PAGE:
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Sword of Trust

A likable throwback to the kind of rambling, character-driven 1990s indie comedies that the U.S. film industry barely releases to theaters anymore.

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A thorough and thoroughly conventional, look at the first astronaut to set foot on the moon.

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Ballad of Narayama

"The Ballad of Narayama" is a Japanese film of great beauty and elegant artifice, telling a story of startling cruelty. What a space it opens…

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Once Upon a Deadpool

Once Upon a Deadpool Movie Review

Once upon a time, the producers of a little film called “Saturday Night Fever” realized that even though it was making tons of money, its "R" rating meant that those poor unfortunate souls who lacked a fake ID, older sibling, permissive parent or a multiplex with lax security were unable to fork over their hard-earned money to see John Travolta strut his stuff. Unwilling to live in such a world, they gallantly recut a new version of the film that removed enough of the fouler language and dicier thematic elements. Although that version of the film is all but impossible to see today, it served its purpose for both younger viewers and studio accountants.


Now, more than four decades later, the makers of “Deadpool 2” have elected to do the same by taking their decidedly R-rated enterprise and recutting it enough to land a PG-13 rating for a brief theatrical reissue just in time for the holidays, now billed as “Once Upon a Deadpool.” This time around, the reasons behind such a seemingly baffling decision—isn’t the whole appeal of the “Deadpool” movies based on the fact that they are unapologetically violent and potty-mouthed?—are a little more complex. Ostensibly, it is being pushed as a charity thing with Fox donating $1 of every ticket sale to the F--- Cancer organization, which, in keeping with the gimmick, has been temporarily renamed Fudge Cancer. That said, there are crasser business concerns at hand as well. With the last-minute bumping of the sci-fi epic “Alita: Battle Angel” from its holiday berth to next February, Fox had a hole in its schedule that such an endeavor could quickly and cheaply fill. Additionally, with the impending purchase of Fox by Disney, such a project could be seen as a test-run for the potential viability of a more family-friendly version of Deadpool without risking too much on such a gamble.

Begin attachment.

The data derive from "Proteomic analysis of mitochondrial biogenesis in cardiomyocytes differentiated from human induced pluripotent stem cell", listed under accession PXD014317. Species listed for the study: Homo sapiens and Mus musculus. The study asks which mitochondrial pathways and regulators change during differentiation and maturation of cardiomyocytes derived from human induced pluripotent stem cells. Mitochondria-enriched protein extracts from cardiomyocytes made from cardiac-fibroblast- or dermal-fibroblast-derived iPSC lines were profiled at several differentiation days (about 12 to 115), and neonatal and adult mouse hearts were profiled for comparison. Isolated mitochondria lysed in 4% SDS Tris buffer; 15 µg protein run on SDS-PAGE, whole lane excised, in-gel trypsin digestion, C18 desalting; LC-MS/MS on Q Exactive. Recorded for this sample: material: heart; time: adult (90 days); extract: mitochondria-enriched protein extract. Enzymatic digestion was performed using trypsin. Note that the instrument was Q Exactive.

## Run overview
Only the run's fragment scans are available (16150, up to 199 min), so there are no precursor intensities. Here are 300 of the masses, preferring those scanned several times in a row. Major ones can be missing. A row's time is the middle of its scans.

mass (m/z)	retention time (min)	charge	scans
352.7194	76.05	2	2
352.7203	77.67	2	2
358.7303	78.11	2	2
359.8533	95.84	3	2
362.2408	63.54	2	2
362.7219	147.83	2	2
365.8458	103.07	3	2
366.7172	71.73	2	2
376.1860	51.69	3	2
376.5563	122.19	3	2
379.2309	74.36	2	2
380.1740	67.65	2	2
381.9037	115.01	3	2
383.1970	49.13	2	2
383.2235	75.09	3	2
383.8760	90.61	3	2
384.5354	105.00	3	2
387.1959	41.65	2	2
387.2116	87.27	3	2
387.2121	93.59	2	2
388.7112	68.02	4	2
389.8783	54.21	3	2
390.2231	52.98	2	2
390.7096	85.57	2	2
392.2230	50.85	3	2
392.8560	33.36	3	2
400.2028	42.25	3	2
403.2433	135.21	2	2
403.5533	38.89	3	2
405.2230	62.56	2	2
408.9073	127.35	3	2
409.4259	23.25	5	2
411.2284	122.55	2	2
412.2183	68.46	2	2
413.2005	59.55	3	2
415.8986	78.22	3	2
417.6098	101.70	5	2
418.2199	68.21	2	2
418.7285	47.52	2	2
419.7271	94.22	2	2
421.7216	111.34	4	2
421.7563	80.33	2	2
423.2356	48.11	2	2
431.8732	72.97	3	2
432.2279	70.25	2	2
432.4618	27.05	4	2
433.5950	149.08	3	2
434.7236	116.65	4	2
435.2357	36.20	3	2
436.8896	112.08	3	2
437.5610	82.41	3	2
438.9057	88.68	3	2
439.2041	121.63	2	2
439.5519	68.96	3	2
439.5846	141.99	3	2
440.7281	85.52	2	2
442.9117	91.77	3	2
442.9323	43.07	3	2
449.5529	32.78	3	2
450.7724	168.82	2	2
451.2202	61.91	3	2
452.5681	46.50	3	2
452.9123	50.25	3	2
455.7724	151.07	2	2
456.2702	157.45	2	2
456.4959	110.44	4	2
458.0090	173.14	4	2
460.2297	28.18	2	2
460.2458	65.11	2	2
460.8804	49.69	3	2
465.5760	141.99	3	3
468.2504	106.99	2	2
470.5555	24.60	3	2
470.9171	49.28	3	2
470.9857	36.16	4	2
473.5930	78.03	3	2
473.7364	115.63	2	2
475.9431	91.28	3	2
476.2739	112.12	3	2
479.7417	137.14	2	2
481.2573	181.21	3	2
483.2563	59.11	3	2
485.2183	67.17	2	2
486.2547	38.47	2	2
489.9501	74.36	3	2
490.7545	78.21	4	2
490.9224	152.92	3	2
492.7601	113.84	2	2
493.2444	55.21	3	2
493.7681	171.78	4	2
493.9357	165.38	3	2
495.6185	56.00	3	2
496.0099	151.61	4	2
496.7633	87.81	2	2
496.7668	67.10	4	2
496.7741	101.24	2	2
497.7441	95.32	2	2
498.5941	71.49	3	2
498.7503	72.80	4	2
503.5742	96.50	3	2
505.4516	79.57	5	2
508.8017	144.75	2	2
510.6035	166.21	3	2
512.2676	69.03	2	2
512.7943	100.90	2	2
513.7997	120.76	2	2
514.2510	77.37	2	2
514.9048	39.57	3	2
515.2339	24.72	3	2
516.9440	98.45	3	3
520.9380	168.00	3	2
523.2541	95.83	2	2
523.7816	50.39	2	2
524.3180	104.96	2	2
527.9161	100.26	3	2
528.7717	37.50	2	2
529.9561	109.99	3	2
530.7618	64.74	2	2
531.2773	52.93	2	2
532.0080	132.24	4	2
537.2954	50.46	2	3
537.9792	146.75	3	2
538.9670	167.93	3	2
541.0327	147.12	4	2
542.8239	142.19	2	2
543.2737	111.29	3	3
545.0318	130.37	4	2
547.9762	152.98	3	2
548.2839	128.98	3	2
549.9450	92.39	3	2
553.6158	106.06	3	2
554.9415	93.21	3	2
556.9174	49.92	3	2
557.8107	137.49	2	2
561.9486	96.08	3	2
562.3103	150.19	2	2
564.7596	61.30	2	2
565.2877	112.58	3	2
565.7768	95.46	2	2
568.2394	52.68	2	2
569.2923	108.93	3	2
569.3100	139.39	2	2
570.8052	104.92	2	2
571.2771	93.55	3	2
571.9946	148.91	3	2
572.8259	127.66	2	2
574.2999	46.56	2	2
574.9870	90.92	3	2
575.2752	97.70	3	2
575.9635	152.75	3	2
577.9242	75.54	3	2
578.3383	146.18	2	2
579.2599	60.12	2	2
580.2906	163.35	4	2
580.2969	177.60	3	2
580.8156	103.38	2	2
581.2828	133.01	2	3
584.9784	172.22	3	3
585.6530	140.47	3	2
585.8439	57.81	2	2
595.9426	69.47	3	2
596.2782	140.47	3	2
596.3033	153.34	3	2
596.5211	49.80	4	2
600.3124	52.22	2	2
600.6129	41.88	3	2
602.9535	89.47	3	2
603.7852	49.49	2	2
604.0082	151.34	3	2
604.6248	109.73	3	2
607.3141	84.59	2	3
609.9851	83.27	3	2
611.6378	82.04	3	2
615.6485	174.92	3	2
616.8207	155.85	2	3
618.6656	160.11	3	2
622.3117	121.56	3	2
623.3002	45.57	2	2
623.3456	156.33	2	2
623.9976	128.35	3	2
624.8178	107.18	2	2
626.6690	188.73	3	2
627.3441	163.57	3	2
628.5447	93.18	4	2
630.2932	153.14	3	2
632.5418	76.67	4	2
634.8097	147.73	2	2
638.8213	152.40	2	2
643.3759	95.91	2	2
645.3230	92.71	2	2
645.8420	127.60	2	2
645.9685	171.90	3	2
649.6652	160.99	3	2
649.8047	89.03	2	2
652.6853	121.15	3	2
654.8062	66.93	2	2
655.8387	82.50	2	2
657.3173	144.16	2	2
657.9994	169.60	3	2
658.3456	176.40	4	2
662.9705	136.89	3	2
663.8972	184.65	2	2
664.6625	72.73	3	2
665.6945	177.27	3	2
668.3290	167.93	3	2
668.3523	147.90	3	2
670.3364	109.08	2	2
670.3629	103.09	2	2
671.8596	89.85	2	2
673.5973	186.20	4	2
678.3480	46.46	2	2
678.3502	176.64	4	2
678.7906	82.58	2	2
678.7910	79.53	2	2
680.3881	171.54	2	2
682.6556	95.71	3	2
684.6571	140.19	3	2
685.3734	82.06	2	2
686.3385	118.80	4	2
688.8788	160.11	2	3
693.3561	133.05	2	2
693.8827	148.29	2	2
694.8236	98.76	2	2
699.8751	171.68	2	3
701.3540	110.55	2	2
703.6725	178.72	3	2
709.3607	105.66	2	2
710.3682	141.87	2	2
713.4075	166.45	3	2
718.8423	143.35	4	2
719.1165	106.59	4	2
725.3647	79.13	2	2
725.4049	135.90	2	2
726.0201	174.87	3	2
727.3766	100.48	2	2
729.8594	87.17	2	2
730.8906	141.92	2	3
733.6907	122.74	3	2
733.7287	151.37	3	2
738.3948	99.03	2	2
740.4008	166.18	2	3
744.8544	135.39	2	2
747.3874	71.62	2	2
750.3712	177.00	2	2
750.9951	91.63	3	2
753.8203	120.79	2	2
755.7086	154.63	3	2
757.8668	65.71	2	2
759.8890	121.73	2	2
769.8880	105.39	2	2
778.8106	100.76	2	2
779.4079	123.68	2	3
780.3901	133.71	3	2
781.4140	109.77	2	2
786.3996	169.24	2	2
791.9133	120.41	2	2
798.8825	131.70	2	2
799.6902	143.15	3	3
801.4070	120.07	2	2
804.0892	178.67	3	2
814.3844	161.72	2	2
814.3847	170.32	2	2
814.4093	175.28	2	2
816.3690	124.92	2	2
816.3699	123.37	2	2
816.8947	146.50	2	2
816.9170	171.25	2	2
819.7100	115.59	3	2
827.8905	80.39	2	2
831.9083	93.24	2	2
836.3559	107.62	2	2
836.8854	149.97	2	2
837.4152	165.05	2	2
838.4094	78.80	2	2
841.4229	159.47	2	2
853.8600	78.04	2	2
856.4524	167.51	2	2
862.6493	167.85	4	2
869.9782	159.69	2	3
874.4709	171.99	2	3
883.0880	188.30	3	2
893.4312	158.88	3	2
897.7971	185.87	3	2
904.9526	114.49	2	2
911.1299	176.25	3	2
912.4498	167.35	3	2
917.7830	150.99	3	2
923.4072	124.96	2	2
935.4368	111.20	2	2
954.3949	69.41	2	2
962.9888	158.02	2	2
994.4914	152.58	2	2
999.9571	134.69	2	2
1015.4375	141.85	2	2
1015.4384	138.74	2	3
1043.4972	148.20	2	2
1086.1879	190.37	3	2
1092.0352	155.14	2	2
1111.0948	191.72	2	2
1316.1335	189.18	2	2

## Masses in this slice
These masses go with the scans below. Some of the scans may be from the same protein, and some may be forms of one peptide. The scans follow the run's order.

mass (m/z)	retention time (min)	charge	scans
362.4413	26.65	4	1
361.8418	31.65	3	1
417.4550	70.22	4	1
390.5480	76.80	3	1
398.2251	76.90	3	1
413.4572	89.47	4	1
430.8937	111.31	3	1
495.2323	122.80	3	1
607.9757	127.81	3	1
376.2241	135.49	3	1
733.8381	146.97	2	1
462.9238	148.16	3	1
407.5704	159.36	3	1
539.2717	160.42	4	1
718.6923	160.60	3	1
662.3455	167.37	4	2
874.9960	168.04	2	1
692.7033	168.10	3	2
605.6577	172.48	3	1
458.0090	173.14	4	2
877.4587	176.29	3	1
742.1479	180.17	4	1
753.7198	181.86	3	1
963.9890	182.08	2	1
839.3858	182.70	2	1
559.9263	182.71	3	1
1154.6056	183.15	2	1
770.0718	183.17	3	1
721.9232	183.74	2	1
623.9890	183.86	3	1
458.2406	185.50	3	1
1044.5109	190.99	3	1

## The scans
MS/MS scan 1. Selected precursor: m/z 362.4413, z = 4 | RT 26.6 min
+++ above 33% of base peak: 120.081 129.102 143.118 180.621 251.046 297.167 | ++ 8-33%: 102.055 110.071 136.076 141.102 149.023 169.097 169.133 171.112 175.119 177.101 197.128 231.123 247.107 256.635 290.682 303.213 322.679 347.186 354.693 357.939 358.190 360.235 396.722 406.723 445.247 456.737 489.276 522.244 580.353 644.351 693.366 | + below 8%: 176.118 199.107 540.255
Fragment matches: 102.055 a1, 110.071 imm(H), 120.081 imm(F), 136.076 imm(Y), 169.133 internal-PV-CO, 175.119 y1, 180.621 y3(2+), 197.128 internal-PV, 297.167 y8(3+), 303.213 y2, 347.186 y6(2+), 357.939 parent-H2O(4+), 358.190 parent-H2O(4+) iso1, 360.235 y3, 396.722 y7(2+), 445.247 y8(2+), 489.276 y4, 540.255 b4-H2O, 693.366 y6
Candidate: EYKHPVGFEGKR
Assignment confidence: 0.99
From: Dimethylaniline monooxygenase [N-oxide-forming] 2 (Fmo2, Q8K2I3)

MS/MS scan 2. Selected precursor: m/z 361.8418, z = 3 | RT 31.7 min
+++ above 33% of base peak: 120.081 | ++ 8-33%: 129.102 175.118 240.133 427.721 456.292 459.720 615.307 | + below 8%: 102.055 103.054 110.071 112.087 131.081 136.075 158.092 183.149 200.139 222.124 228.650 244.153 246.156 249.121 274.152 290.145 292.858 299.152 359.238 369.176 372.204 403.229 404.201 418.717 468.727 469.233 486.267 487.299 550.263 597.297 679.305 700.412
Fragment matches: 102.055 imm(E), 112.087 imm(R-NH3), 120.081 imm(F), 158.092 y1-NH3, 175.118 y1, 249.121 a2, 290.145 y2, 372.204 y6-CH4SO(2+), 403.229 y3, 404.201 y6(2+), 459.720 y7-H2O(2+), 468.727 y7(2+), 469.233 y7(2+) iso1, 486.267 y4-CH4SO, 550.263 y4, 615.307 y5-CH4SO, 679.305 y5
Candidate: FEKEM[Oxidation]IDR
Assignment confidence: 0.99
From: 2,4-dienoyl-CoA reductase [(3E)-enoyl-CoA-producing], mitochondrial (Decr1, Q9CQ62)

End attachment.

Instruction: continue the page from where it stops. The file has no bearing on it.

To give all involved a little credit, the result is not just a heavily redacted version of the film that will be playing around the clock on basic cable in a couple of years. A new framework has been added to the mix in the form of an extended homage to the wraparound for “The Princess Bride” in which Deadpool (Ryan Reynolds) sits at the bedside of Fred Savage (Fred Savage) in order to read the story to him. (Okay, technically, Deadpool seems to have kidnapped Savage, but never mind.) After explaining the premise and then immediately trying to see just how far they can push the limits of the new rating (as they demonstrate, sometimes judicious bleeping can make a scene sound much filthier than it actually is), it then plunges into the film proper, albeit without the blood or the swearing, in some cases by using what appears to be alternate versions of scenes and in other cases by dropping scenes entirely. 

The results, perhaps not surprisingly, are somewhat mixed. On the one hand, the cutaways to Deadpool and Savage are pretty funny as the two riff on everything from the impending Disney-Fox merger, the way that the films sometimes using the snark factor to cover up lazy writing, and the fact that Savage no longer minds the kissing parts of stories that much anymore. On the other hand, the film itself—I assume no detailed description of it is required here—is still kind of dumb, though its freewheeling weirdness plays a little better than it did in the original. At the same time, if you are a parent who has not allowed your kids to see “Deadpool 2” yet in order to avoid exposing them to such crude and violent material, be advised that even this iteration is insanely inappropriate for the little ones (though I suspect that between DVD, cable and the Internet, kids with any interest in seeing it have probably already done so by now).


Is it worth the bother? I dunno. Those not on the Deadpool bandwagon already will probably not be converted by this version and those who are fans may find it to be a vaguely interesting curio they'll watch once. Yes, there is the charity aspect to consider, but instead of buying a ticket and having a dollar of it donated to Fudge Cancer, you could just as easily donate the full ticket price to the organization and skip the movie altogether. But if you do end up seeing “Once Upon a Deadpool,” be sure to stay through all of the end credits.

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